Optimizing Filter Operation in an Ozone-Biofiltration Plant to Reduce Selection for Opportunistic Pathogens in Drinking Water Production
Objective 1: To characterize full-scale filter microbial communities before and after reduced backwash frequency.
Objective 2: To start up pilot-scale filters and characterize performance and microbial community structure.
Objective 3: To evaluate the impact of dechlorinating backwash supply.
Objective 4: To develop filter backwashing recommendations to share with utilities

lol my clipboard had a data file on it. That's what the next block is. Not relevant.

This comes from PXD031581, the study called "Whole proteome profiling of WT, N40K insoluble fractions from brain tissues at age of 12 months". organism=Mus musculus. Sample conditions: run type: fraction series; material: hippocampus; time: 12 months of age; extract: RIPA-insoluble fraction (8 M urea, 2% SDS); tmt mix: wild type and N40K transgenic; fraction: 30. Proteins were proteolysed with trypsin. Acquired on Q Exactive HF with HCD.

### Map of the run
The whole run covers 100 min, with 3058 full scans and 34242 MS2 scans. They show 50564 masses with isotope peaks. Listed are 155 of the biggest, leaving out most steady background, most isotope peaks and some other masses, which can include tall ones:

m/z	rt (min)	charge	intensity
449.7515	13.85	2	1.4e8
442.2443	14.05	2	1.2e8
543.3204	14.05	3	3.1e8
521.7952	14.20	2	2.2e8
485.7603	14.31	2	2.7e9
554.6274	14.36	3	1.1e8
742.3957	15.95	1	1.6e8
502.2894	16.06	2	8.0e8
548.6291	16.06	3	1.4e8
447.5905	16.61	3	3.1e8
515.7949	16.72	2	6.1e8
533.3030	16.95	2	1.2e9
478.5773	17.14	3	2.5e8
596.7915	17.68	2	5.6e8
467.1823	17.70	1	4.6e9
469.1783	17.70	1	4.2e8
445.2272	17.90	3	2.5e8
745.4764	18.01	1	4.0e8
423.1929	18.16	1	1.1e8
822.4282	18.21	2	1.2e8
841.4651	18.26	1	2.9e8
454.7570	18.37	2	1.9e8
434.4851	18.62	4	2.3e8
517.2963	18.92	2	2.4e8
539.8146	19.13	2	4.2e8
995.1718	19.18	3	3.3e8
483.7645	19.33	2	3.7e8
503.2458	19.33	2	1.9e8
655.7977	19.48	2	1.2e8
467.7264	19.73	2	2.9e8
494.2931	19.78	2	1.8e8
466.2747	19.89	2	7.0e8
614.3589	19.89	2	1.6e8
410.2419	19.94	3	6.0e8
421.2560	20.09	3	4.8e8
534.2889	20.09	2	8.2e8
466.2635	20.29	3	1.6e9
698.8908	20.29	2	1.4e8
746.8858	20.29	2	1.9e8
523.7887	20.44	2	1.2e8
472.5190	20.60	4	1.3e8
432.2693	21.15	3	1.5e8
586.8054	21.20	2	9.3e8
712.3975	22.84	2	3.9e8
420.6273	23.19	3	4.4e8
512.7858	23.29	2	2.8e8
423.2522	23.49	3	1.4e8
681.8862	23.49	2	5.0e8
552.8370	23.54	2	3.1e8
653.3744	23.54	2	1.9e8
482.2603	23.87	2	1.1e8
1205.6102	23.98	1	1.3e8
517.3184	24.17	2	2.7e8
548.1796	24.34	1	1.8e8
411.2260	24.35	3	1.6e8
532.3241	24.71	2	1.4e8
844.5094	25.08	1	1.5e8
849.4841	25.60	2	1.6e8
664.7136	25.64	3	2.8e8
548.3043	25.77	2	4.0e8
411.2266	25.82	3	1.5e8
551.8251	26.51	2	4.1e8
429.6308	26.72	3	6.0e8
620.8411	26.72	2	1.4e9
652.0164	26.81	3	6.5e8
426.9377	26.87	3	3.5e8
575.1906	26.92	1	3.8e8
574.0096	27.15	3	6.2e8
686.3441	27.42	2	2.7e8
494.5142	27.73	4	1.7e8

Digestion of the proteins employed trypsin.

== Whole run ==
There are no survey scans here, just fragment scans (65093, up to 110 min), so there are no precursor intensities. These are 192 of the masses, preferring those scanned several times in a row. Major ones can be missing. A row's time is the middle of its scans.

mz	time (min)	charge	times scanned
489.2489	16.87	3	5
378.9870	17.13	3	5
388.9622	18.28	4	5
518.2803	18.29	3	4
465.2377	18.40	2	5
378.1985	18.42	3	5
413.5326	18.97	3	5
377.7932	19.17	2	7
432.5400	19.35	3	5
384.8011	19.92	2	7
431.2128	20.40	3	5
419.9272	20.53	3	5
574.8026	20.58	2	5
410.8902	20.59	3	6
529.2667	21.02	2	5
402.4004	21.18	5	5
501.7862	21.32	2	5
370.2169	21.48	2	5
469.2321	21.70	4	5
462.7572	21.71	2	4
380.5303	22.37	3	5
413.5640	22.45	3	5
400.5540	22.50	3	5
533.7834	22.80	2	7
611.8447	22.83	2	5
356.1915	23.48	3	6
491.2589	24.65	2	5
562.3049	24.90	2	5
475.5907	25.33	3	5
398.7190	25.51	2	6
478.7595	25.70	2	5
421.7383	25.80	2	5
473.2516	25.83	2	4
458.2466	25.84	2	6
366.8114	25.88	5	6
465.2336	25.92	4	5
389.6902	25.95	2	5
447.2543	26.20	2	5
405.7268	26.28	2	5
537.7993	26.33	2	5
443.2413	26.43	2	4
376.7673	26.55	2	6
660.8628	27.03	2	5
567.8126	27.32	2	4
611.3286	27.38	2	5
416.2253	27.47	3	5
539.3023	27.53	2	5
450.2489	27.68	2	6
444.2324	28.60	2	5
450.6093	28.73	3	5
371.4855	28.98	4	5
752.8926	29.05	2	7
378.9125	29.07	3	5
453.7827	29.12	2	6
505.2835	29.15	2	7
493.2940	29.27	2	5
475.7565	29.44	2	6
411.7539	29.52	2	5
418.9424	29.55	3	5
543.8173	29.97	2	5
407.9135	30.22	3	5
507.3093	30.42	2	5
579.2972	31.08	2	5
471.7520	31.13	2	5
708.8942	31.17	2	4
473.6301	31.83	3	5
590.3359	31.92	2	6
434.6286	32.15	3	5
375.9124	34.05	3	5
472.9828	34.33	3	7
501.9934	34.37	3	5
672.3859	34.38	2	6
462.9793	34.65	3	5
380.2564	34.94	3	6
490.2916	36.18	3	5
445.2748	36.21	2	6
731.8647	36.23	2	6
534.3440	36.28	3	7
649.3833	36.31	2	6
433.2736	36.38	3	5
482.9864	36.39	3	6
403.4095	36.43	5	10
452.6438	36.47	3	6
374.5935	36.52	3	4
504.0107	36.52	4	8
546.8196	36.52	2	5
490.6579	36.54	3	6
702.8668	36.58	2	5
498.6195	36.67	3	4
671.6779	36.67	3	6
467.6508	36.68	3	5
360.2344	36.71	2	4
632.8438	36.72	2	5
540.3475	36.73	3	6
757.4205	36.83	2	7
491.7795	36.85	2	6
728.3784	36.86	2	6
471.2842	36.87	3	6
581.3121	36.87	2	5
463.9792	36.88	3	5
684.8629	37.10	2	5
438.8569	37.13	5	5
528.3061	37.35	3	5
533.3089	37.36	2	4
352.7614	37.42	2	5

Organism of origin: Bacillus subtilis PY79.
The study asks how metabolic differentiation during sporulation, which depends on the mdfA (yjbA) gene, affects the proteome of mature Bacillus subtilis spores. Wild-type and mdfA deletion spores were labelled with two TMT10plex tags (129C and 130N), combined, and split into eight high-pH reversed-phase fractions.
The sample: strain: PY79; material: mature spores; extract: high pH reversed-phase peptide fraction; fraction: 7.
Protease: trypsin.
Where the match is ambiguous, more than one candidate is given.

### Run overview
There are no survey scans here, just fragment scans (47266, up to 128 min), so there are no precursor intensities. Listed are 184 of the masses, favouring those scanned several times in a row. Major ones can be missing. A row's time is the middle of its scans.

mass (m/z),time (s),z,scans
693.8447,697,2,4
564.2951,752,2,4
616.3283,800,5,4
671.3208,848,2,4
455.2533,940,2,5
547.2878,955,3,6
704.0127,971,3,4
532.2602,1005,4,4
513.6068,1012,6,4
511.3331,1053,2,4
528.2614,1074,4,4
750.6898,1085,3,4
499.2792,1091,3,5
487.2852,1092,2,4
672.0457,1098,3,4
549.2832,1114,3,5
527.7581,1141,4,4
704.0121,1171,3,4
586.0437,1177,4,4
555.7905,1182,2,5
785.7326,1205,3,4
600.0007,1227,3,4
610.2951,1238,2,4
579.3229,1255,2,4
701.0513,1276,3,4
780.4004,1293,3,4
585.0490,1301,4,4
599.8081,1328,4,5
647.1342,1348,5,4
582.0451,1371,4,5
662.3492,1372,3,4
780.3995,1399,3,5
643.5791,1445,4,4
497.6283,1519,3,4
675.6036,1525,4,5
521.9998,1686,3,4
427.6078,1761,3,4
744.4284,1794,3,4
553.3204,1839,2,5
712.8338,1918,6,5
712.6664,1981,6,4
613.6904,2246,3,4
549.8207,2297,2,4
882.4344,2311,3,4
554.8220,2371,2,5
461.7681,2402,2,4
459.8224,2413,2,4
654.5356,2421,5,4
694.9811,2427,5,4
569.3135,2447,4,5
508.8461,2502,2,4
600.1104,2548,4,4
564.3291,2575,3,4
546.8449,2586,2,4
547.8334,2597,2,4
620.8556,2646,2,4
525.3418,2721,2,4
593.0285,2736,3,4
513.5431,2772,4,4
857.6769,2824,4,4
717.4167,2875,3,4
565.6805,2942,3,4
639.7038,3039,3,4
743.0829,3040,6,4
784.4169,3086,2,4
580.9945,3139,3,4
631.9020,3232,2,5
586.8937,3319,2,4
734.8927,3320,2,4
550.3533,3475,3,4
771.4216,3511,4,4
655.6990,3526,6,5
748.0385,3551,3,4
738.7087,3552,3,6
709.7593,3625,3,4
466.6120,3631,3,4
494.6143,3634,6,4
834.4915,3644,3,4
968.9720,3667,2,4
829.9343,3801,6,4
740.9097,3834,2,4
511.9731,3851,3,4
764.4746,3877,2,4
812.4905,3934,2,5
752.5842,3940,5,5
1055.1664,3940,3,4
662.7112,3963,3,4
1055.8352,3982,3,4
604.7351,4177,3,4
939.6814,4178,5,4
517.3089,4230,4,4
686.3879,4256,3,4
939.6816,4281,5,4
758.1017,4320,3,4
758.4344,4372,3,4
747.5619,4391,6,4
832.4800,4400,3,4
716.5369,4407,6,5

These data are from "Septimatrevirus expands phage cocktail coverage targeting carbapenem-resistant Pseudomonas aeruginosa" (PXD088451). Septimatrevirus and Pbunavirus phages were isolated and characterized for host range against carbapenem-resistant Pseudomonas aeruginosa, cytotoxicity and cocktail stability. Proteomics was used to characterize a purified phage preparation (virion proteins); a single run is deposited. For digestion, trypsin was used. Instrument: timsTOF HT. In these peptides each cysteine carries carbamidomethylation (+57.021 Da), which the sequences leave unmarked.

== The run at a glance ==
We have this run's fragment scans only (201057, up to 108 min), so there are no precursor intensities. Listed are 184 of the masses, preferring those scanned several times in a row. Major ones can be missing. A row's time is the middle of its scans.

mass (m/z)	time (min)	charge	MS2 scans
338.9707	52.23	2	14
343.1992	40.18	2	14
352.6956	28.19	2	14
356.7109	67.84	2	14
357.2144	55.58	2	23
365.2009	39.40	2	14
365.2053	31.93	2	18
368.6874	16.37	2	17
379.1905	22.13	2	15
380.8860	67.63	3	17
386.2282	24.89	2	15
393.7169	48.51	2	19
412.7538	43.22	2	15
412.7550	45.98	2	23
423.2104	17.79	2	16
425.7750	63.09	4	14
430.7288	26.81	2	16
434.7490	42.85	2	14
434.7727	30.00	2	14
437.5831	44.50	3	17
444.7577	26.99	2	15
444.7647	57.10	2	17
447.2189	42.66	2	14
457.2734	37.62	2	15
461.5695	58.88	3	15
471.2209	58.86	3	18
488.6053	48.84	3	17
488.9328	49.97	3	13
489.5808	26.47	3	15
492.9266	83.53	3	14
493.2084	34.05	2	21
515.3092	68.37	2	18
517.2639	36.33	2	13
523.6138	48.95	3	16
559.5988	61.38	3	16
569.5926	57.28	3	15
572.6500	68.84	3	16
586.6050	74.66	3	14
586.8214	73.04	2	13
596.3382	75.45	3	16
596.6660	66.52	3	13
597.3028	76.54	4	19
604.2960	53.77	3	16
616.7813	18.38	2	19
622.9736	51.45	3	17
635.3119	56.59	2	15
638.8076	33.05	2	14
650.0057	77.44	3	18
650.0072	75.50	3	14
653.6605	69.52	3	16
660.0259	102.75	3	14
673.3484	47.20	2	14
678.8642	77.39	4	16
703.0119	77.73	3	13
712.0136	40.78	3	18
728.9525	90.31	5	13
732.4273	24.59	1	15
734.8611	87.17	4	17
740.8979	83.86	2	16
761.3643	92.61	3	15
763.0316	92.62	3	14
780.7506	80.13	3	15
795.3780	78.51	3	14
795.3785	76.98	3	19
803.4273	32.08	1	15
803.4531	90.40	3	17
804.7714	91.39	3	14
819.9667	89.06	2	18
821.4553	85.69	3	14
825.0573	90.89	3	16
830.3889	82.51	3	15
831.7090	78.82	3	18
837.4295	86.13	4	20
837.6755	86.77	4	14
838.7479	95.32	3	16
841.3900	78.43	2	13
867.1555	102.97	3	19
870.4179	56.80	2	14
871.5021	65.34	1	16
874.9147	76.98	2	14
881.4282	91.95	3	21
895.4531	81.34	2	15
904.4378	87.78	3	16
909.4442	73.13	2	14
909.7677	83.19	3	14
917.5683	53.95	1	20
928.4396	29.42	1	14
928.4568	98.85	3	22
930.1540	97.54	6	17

During the reporting period, several activities to achieve Objectives 1 and 2 have been carried out, including extensive sampling of full-scale biologically active carbon (BAC) filters under normal and experimental conditions, and rehabilitation of pilot-scale filters. Initial results show that pH and fluoride were similar in both influent and effluent samples (p>0.05), turbidity and dissolved oxygen were significantly higher in filter influent vs. effluent (p=1.4x10-14 and p=0.014, respectively), and HPCs (as colony forming units/ml) were significantly higher in filter effluent vs. influent (p=7.3x10-6), as expected. Moreover, the total chlorine concentration in the backwash waste increases as a function of backwash time, while the turbidity of the backwash waste decreases as a function of backwash time.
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